Brenda M. Ogle, PhD

Professor and Head, Department of Biomedical Engineering

Brenda M. Ogle

Contact Info

Office Phone 612-624-5948

Office Address:
7-130 Hasselmo Hall

Professor and Head, Department of Biomedical Engineering

Director, Stem Cell Institute

Preceptor, Medical Scientist Training Program (Combined MD/PhD Training Program)

Faculty, Masters Program in Stem Cell Biology

Postdoctoral Fellow, Mayo Clinic College of Medicine

PhD, University of Minnesota (Biomedical Engineering), 2000

MS, University of Minnesota (Biomedical Engineering), 1998

BS, College of St. Benedict/St. John's University (Mathematics and Natural Science), 1994



Stem Cell Differentiation, Cell Transplantation, Stem Cell Differentiation, Extracellular Matrix Interactions, Multiphoton Flow Cytometry

Awards & Recognition

Mullen-Spector-Truax Women’s Leadership Award (2016)

American Institute for Medical and Biological Engineering, Elected Fellow (2017)


Research Summary/Interests

System Regeneration Lab

The mission of our research program is to investigate the mechanisms of stem cell differentiation, especially in the context of the cardiovascular system. Driven by this mission, we also seek to generate new technologies that advance stem cell biology and promote translation of stem cell research into clinical practice. A primary strength of our program is the ability to span multiple subdisciplines within both basic science (i.e., stem cell biology, cell-cell fusion and extracellular matrices) and engineering (cytometry instrumentation and microfabrication) fields. Equally important is the high caliber of our team and the wonderful momentum they have built with hard work, strong intellect and scientific curiosity. Below is a description of the primary research projects within our research program.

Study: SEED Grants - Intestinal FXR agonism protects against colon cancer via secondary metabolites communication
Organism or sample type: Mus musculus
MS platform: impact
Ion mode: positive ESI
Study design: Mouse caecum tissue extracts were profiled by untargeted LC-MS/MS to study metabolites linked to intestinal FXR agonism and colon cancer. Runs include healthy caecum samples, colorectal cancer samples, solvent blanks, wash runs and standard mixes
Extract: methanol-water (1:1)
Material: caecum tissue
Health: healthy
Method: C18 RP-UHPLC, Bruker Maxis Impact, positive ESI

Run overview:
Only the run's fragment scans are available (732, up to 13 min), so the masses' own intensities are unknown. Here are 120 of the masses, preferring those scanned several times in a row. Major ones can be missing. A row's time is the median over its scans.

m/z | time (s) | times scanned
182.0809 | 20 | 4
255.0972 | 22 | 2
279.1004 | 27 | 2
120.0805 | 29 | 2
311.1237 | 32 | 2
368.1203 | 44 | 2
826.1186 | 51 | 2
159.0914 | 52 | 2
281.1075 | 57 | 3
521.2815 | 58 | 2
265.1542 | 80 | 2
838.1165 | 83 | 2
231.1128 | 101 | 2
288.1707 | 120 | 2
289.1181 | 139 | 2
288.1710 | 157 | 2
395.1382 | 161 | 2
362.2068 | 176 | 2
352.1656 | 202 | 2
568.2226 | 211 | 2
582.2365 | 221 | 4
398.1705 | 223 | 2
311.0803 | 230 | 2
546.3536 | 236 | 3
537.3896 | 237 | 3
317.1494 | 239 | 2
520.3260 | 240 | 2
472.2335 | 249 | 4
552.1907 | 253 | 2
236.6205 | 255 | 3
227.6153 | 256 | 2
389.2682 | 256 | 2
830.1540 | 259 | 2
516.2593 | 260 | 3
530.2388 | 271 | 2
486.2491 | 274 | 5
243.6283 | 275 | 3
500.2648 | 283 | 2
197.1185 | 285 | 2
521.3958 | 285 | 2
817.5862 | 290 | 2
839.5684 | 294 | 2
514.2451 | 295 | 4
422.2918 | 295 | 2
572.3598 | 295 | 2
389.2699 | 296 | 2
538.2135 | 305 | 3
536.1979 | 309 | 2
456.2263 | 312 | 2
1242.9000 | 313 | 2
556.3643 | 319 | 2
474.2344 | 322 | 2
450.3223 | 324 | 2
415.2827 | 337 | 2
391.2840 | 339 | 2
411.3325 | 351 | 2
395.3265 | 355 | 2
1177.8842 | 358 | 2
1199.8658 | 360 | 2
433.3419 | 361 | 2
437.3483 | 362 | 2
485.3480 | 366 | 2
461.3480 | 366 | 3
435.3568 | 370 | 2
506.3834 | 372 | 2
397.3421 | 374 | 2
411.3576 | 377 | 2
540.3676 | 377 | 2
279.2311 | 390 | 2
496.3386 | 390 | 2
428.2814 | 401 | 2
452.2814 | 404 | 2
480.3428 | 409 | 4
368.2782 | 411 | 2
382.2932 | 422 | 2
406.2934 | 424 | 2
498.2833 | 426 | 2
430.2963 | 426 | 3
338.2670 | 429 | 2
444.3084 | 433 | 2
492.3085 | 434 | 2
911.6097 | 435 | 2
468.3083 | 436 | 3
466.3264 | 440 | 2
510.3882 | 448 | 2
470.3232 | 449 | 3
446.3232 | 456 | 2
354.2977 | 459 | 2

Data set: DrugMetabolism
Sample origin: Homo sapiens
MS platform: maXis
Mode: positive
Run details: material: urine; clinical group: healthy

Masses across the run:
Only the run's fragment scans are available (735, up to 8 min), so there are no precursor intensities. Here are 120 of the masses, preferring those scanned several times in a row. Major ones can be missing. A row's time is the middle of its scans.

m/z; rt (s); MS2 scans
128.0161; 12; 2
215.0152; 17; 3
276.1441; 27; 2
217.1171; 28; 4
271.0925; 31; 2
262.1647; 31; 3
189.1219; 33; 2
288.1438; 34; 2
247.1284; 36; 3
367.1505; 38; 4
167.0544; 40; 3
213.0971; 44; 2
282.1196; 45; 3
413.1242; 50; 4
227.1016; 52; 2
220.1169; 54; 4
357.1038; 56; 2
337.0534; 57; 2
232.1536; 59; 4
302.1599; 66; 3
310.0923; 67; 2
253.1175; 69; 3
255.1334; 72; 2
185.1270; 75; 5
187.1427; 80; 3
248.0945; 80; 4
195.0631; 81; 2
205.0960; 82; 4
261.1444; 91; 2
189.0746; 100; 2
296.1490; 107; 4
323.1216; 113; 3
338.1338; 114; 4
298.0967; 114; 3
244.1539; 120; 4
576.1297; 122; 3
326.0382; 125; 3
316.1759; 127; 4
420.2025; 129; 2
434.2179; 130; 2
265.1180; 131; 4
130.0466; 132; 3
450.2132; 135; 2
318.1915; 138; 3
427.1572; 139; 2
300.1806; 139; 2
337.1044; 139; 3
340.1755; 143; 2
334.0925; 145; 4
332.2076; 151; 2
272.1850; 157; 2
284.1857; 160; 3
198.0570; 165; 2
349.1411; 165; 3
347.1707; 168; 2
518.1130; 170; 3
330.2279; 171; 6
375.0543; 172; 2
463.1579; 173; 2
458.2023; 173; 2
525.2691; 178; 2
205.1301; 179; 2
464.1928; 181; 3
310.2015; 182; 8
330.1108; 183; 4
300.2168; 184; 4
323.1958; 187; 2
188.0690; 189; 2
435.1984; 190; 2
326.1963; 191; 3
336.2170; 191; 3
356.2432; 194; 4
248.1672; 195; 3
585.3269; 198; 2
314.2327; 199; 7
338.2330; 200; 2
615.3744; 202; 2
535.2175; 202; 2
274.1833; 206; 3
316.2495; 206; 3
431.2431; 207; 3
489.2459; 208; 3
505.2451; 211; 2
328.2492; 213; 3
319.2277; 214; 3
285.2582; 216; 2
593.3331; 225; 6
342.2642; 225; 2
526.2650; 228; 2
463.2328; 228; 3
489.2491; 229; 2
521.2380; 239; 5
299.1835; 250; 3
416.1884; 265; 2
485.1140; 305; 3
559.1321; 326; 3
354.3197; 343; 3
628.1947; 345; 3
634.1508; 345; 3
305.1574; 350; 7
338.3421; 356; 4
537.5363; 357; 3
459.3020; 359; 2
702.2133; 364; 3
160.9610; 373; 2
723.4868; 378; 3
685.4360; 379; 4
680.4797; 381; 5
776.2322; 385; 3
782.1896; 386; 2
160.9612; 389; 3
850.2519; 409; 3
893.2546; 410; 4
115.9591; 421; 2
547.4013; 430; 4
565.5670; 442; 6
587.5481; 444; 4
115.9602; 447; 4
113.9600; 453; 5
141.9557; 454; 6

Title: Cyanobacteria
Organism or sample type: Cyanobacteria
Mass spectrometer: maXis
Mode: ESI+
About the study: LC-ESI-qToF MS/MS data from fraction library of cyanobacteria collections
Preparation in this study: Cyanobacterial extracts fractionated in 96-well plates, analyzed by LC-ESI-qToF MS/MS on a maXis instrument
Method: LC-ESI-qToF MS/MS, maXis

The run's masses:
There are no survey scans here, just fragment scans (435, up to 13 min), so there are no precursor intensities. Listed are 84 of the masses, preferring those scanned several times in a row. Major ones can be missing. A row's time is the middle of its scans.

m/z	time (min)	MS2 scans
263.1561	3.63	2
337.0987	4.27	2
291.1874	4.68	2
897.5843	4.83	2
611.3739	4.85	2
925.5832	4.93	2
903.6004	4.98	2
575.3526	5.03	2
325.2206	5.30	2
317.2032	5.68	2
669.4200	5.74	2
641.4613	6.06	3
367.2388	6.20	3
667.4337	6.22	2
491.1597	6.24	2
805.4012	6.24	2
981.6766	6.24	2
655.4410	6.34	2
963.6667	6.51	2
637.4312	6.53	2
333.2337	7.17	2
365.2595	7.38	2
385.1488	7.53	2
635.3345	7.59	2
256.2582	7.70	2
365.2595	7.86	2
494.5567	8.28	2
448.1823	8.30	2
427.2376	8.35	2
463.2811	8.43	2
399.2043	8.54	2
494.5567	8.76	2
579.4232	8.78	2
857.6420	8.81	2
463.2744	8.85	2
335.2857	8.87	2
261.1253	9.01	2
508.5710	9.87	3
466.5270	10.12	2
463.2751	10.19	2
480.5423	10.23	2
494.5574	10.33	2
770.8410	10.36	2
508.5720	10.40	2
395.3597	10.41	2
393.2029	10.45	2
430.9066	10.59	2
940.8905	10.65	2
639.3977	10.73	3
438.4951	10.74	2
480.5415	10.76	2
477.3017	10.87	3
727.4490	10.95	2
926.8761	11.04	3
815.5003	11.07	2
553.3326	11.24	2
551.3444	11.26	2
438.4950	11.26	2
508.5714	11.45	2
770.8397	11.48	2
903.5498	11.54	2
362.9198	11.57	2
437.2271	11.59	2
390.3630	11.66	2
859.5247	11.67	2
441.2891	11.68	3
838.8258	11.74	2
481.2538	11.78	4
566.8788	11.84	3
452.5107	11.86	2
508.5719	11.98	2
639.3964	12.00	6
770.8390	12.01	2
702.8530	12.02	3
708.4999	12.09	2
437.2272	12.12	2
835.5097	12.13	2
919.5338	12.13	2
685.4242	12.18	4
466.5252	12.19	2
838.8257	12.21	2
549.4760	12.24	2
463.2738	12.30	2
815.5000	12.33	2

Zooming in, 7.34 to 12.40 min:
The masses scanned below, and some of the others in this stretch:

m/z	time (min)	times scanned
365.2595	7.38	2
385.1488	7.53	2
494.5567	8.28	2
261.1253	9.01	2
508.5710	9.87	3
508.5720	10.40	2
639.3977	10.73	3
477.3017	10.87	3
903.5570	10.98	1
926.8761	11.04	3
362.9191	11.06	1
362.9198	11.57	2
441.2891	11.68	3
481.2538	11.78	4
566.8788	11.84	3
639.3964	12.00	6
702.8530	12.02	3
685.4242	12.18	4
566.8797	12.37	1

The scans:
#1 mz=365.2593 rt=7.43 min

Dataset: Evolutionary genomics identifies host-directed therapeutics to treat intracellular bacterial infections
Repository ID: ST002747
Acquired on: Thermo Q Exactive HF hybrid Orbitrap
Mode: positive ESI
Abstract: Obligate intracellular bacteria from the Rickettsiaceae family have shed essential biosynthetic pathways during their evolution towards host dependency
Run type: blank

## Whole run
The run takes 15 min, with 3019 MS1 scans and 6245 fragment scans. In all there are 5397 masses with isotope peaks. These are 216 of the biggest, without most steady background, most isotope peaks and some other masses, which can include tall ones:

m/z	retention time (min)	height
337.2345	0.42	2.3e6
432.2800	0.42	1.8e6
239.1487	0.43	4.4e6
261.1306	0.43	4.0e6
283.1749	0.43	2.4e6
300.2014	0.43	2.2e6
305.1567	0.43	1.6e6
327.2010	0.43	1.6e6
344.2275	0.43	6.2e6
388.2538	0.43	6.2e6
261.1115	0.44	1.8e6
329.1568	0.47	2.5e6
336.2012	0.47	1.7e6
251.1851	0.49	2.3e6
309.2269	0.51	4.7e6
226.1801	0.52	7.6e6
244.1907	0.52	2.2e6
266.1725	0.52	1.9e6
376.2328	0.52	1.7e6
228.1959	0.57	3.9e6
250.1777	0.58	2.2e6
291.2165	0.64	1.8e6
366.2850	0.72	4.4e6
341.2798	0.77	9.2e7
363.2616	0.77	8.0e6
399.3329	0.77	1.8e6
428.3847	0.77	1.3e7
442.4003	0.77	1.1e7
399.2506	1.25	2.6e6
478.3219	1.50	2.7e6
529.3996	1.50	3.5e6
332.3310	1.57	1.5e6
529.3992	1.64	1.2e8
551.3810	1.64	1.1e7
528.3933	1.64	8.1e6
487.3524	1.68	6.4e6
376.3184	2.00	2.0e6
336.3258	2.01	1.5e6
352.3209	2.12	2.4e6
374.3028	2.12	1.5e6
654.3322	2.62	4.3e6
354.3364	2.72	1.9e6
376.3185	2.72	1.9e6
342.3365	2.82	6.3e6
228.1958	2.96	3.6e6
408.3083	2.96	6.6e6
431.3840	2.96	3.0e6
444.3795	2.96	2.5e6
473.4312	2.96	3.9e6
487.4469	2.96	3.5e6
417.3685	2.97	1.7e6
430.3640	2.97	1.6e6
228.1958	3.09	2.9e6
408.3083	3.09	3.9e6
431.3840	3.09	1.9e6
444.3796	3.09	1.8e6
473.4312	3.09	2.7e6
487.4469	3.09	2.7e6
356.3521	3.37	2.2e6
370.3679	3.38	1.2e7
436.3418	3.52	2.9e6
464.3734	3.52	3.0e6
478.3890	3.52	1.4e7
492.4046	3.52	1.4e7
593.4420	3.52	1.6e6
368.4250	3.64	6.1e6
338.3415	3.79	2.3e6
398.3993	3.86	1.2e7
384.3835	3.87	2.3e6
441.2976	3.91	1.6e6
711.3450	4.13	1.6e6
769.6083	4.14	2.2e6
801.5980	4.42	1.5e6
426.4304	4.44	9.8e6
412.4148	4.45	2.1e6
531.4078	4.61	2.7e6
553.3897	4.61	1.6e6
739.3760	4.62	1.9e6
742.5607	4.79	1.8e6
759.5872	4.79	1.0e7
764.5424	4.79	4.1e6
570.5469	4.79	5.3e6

I. Stem Cell Differentiation via Cell Fusion

Stem cell or progenitor cell transplantation has been proposed as a means to recover heart muscle function with damage or disease. However recent experience has taught that most transplanted cells do not successfully engraft and do not become integral components of the myocardium. Our group was among the first to discover that fusion between donor stem cells and recipient cardiomyocytes promotes stem cell engraftment, survival and differentiation. Thus, we hypothesize that cardiac differentiation of stem cells and ultimately myocardial repair after infarction might be stimulated by the transplantation of stem cells poised to fuse with cardiomyocytes of the damaged ventricle.

II. Stem Cell Differentiation via Extracellular Matrix Interactions

Extracellular matrix (ECM)-based scaffolds have been proposed as a "bio-inspired" means to deliver stem cells to damaged myocardial tissue. However, our knowledge of the impact of cell-ECM interactions on cell fate processes of stem cells is limited. Particularly lacking is a clear understanding of the impact of 3D stem cell-ECM interactions on induction or repression of differentiation. We hypothesize that ECM interactions alone are capable of driving lineage-specific differentiation of stem cells and our group is particularly interested in differentiation of cardiac cell types in this context.

III. Multiphoton Flow Cytometry to Guide Stem Cell Transplantation